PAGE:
UPGRADING OR CHANGING YOUR LIBRARY
One of the most reliable, and most frequently overlooked, ways of obtaining your
favorite library as an OSG i bundle is to go to the development site for the library and
look. You may feel that this advice is rather useless, but most people are surprised by
how many library developers have adopted OSG i packaging in the last couple of years.
This is another clear sign of OSG i's increasing popularity throughout the Java commu-
nity. Given that mature libraries are often released irregularly, it can be easy to miss a
release that adds OSG i metadata to the library's packaging.
If you can find an officially released version of your library packaged as an OSG i bun-
dle, it's by far and away your best option. Not only do you have a reasonable level of sup-
port, but you can also expect some thought to have been put into the packaging.
Typically, the only downside that you encounter when moving to an official OSG i pack-
aged version of your library is that you may have to take a newer version. This sometimes
leads to API changes, but unless the library has changed beyond recognition, and would
require you to significantly rewrite your application, it's the right way to go.
If you're already using the latest and greatest version of your library and you know
there isn't an OSG i version you can use, then you should definitely raise a requirement
with the library developers. It's possible that they're already thinking of adding OSG i
packaging, and even if they aren't, they will be after you've asked for it. They may not
know how to provide OSG i metadata, and so providing a patch with your suggested
OSG i helpers can often speed things up. If you're using a library that's no longer
actively maintained, or there's no chance of getting an OSG i-packaged release, then
it's time to get a little more creative in your search.
Most libraries aren't created in a vacuum; there are few that are the only choice for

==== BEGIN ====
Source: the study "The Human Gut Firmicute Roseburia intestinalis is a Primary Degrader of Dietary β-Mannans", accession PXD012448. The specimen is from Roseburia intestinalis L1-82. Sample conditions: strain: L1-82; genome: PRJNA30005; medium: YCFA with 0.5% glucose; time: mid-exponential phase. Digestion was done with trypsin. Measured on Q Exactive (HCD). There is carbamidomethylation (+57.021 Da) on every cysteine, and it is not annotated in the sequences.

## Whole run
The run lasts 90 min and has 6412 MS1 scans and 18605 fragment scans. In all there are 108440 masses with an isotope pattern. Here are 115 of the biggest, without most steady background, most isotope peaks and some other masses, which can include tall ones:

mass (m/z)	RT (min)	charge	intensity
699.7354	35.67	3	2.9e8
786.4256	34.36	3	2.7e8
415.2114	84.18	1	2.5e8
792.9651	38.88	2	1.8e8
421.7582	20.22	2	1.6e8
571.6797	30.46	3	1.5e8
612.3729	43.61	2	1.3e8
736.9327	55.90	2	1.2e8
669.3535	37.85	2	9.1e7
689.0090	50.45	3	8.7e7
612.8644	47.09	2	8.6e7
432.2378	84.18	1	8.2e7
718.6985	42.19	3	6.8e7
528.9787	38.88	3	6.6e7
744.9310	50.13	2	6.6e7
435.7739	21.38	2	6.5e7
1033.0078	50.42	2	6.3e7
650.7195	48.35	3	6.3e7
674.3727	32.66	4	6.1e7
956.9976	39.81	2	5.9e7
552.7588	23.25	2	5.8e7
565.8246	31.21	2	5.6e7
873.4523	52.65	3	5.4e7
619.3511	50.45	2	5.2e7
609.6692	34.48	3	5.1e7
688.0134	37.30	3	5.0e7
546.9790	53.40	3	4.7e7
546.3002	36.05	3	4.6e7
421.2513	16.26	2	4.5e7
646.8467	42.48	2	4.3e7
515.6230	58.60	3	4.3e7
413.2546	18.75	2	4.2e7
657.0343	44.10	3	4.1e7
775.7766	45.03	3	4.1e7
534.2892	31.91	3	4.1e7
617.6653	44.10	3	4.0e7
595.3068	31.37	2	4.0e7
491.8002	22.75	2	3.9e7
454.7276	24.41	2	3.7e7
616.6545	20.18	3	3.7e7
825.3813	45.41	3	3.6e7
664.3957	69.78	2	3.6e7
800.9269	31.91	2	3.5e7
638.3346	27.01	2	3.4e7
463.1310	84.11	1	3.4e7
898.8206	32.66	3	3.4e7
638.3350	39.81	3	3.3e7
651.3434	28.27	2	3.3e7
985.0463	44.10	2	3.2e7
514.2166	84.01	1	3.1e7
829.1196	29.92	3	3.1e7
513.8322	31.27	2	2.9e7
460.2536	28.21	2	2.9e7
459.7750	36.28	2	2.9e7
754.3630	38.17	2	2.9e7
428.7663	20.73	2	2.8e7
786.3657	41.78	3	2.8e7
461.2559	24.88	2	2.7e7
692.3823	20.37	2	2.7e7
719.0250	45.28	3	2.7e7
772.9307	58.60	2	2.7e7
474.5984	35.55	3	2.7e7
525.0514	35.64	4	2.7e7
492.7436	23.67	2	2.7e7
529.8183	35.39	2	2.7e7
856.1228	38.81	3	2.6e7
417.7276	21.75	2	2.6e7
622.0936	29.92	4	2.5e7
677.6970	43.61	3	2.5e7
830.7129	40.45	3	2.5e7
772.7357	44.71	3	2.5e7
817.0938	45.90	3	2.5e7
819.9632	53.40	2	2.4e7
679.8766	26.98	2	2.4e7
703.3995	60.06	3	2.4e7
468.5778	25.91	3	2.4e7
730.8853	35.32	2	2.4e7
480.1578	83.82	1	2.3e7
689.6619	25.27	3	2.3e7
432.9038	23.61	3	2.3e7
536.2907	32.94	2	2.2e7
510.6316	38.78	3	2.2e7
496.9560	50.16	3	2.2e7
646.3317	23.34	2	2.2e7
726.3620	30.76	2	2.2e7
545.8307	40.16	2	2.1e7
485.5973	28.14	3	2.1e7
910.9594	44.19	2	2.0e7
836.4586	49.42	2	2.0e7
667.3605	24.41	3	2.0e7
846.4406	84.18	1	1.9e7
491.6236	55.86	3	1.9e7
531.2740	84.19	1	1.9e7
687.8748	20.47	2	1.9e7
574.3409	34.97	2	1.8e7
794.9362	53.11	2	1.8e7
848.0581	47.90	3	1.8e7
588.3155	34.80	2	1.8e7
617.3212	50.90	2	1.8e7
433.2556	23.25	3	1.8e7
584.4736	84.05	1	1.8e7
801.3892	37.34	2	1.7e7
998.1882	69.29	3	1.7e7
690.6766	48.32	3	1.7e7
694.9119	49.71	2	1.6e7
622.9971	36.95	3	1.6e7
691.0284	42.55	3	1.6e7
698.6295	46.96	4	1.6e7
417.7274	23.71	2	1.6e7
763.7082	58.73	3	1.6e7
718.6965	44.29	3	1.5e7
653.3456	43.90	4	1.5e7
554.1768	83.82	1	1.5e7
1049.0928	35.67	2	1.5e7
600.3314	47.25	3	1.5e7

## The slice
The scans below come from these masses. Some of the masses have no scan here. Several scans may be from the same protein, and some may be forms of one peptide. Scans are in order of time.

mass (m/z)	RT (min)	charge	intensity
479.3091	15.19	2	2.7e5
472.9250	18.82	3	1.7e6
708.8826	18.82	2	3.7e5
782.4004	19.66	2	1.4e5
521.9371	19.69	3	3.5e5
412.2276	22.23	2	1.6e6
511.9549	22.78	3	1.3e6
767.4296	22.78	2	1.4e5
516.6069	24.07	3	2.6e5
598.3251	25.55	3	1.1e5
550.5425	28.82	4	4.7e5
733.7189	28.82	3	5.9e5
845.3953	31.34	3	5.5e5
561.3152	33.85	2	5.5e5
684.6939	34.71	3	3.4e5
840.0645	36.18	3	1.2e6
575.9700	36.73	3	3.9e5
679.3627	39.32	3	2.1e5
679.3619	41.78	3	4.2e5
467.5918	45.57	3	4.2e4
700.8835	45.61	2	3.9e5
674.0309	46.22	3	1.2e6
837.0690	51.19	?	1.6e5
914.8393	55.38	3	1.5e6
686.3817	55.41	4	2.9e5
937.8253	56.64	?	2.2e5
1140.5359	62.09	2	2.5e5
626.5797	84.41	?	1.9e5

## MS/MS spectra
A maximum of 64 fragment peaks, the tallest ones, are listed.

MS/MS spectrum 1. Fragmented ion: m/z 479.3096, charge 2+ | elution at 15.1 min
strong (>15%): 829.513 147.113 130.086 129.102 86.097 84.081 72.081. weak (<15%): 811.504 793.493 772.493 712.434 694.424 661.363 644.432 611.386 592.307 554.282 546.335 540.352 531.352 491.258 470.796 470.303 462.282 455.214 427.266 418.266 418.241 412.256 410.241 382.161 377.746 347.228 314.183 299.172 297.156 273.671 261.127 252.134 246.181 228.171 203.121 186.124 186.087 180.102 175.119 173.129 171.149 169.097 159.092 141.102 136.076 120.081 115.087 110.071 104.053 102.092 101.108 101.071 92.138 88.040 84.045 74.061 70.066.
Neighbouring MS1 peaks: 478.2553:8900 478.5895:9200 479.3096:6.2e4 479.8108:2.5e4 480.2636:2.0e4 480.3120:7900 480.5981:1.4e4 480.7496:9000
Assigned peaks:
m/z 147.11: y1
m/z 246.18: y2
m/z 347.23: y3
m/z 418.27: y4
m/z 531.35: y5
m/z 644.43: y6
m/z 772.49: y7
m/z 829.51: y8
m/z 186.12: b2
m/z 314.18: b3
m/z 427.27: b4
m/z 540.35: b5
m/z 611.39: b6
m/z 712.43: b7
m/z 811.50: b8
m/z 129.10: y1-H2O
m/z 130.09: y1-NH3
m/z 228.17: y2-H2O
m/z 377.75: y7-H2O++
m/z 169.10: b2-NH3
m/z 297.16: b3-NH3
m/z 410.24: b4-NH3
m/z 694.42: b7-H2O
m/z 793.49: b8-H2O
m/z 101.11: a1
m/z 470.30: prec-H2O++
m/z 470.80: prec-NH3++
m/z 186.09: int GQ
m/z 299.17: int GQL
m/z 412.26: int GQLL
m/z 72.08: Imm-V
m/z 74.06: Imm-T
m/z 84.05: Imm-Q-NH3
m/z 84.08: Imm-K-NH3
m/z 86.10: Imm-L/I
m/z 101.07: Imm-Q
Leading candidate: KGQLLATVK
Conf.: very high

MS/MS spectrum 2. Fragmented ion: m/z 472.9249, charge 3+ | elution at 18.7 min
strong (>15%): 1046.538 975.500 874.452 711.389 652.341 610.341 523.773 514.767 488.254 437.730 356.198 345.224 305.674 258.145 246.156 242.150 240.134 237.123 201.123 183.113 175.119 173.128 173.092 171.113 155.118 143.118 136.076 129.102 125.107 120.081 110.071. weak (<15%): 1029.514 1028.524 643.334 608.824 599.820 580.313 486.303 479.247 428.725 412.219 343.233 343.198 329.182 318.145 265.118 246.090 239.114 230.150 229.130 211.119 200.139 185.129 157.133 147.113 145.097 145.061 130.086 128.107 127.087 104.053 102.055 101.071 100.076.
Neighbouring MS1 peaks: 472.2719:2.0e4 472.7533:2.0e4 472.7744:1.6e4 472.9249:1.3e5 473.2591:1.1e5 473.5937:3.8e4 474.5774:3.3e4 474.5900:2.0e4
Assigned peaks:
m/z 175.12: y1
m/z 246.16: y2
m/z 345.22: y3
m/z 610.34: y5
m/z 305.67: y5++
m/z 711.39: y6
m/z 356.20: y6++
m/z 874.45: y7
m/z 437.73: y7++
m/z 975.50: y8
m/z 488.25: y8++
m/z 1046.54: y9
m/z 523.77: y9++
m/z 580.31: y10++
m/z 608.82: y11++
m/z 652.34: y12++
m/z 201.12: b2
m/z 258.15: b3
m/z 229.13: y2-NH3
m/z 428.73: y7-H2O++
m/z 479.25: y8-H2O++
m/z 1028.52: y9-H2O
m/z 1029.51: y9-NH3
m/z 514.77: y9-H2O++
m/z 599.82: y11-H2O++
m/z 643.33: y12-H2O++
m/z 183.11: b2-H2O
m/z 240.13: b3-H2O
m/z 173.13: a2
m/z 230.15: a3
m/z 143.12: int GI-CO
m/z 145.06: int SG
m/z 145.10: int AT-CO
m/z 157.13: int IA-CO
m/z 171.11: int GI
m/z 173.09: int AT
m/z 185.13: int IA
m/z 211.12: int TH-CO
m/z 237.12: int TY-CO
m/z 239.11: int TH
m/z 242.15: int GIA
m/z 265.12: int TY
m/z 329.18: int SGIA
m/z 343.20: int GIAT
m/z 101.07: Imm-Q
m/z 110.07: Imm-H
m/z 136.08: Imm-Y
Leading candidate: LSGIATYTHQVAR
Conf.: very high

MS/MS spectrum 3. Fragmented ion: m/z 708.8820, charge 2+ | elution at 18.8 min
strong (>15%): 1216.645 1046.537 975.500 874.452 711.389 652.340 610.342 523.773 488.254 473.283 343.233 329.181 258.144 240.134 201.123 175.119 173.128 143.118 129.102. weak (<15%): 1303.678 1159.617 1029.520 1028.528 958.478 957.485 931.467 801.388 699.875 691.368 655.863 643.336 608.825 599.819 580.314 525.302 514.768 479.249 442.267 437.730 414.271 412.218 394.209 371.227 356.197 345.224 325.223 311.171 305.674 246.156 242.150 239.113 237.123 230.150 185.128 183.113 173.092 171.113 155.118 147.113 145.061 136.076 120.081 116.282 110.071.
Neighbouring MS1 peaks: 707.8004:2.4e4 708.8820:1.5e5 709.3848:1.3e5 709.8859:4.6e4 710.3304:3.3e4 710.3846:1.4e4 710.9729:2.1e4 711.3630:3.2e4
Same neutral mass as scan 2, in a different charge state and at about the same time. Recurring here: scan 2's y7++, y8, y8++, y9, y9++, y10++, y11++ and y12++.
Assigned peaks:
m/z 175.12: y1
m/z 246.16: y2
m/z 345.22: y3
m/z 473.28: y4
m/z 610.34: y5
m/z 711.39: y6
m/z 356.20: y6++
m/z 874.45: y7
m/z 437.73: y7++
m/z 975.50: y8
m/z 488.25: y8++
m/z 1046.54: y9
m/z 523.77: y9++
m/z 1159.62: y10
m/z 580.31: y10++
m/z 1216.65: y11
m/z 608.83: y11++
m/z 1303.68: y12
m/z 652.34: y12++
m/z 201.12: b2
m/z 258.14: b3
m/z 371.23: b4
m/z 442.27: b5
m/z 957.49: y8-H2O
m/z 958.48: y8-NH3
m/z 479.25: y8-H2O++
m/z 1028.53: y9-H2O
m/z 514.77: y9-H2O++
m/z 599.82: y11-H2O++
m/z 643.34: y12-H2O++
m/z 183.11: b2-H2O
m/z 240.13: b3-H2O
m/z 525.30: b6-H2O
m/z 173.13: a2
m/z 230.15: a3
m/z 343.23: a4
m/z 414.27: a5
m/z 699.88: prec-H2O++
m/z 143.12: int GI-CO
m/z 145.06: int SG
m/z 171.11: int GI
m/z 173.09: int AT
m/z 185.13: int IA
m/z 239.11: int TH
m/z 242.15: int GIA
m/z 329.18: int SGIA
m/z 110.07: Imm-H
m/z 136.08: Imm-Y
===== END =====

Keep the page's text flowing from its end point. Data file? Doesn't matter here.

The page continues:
providing a given function. Some libraries are much more popular than their compe-
tition, but that doesn't mean that the competition isn't worth considering. You may
find that even though the library you want to use isn't available as an OSG i bundle,
one of its competitors is. If it's possible to switch to another, OSG i-aware, library imple-
mentation with relatively little effort, then this is definitely worth considering. A less-
invasive option is to take advantage of a number of repositories that repackage popu-
lar libraries as OSG i bundles.
LET SOMEONE ELSE DO THE WORK
The whole point of using software libraries is to reduce the amount of effort that you
have to expend when writing your code. In that spirit, we recommend not moving on
to more drastic bundling steps until you've exhausted the possibility that someone
else has done the work for you. Even if the developers of your library have not yet
offered an OSG i bundle distribution, or you absolutely need a particular version of the
library for your application, that doesn't mean that there isn't an OSG i bundle for you.
The SpringSource Enterprise Bundle Repository
As is apparent from its name, this bundle repository is operated by SpringSource.
The Enterprise Bundle Repository contains a large number of bundlized open source
projects. These have their metadata generated automatically through bytecode analy-
sis, then packaged in with the code. This means that the EBR is a good place to find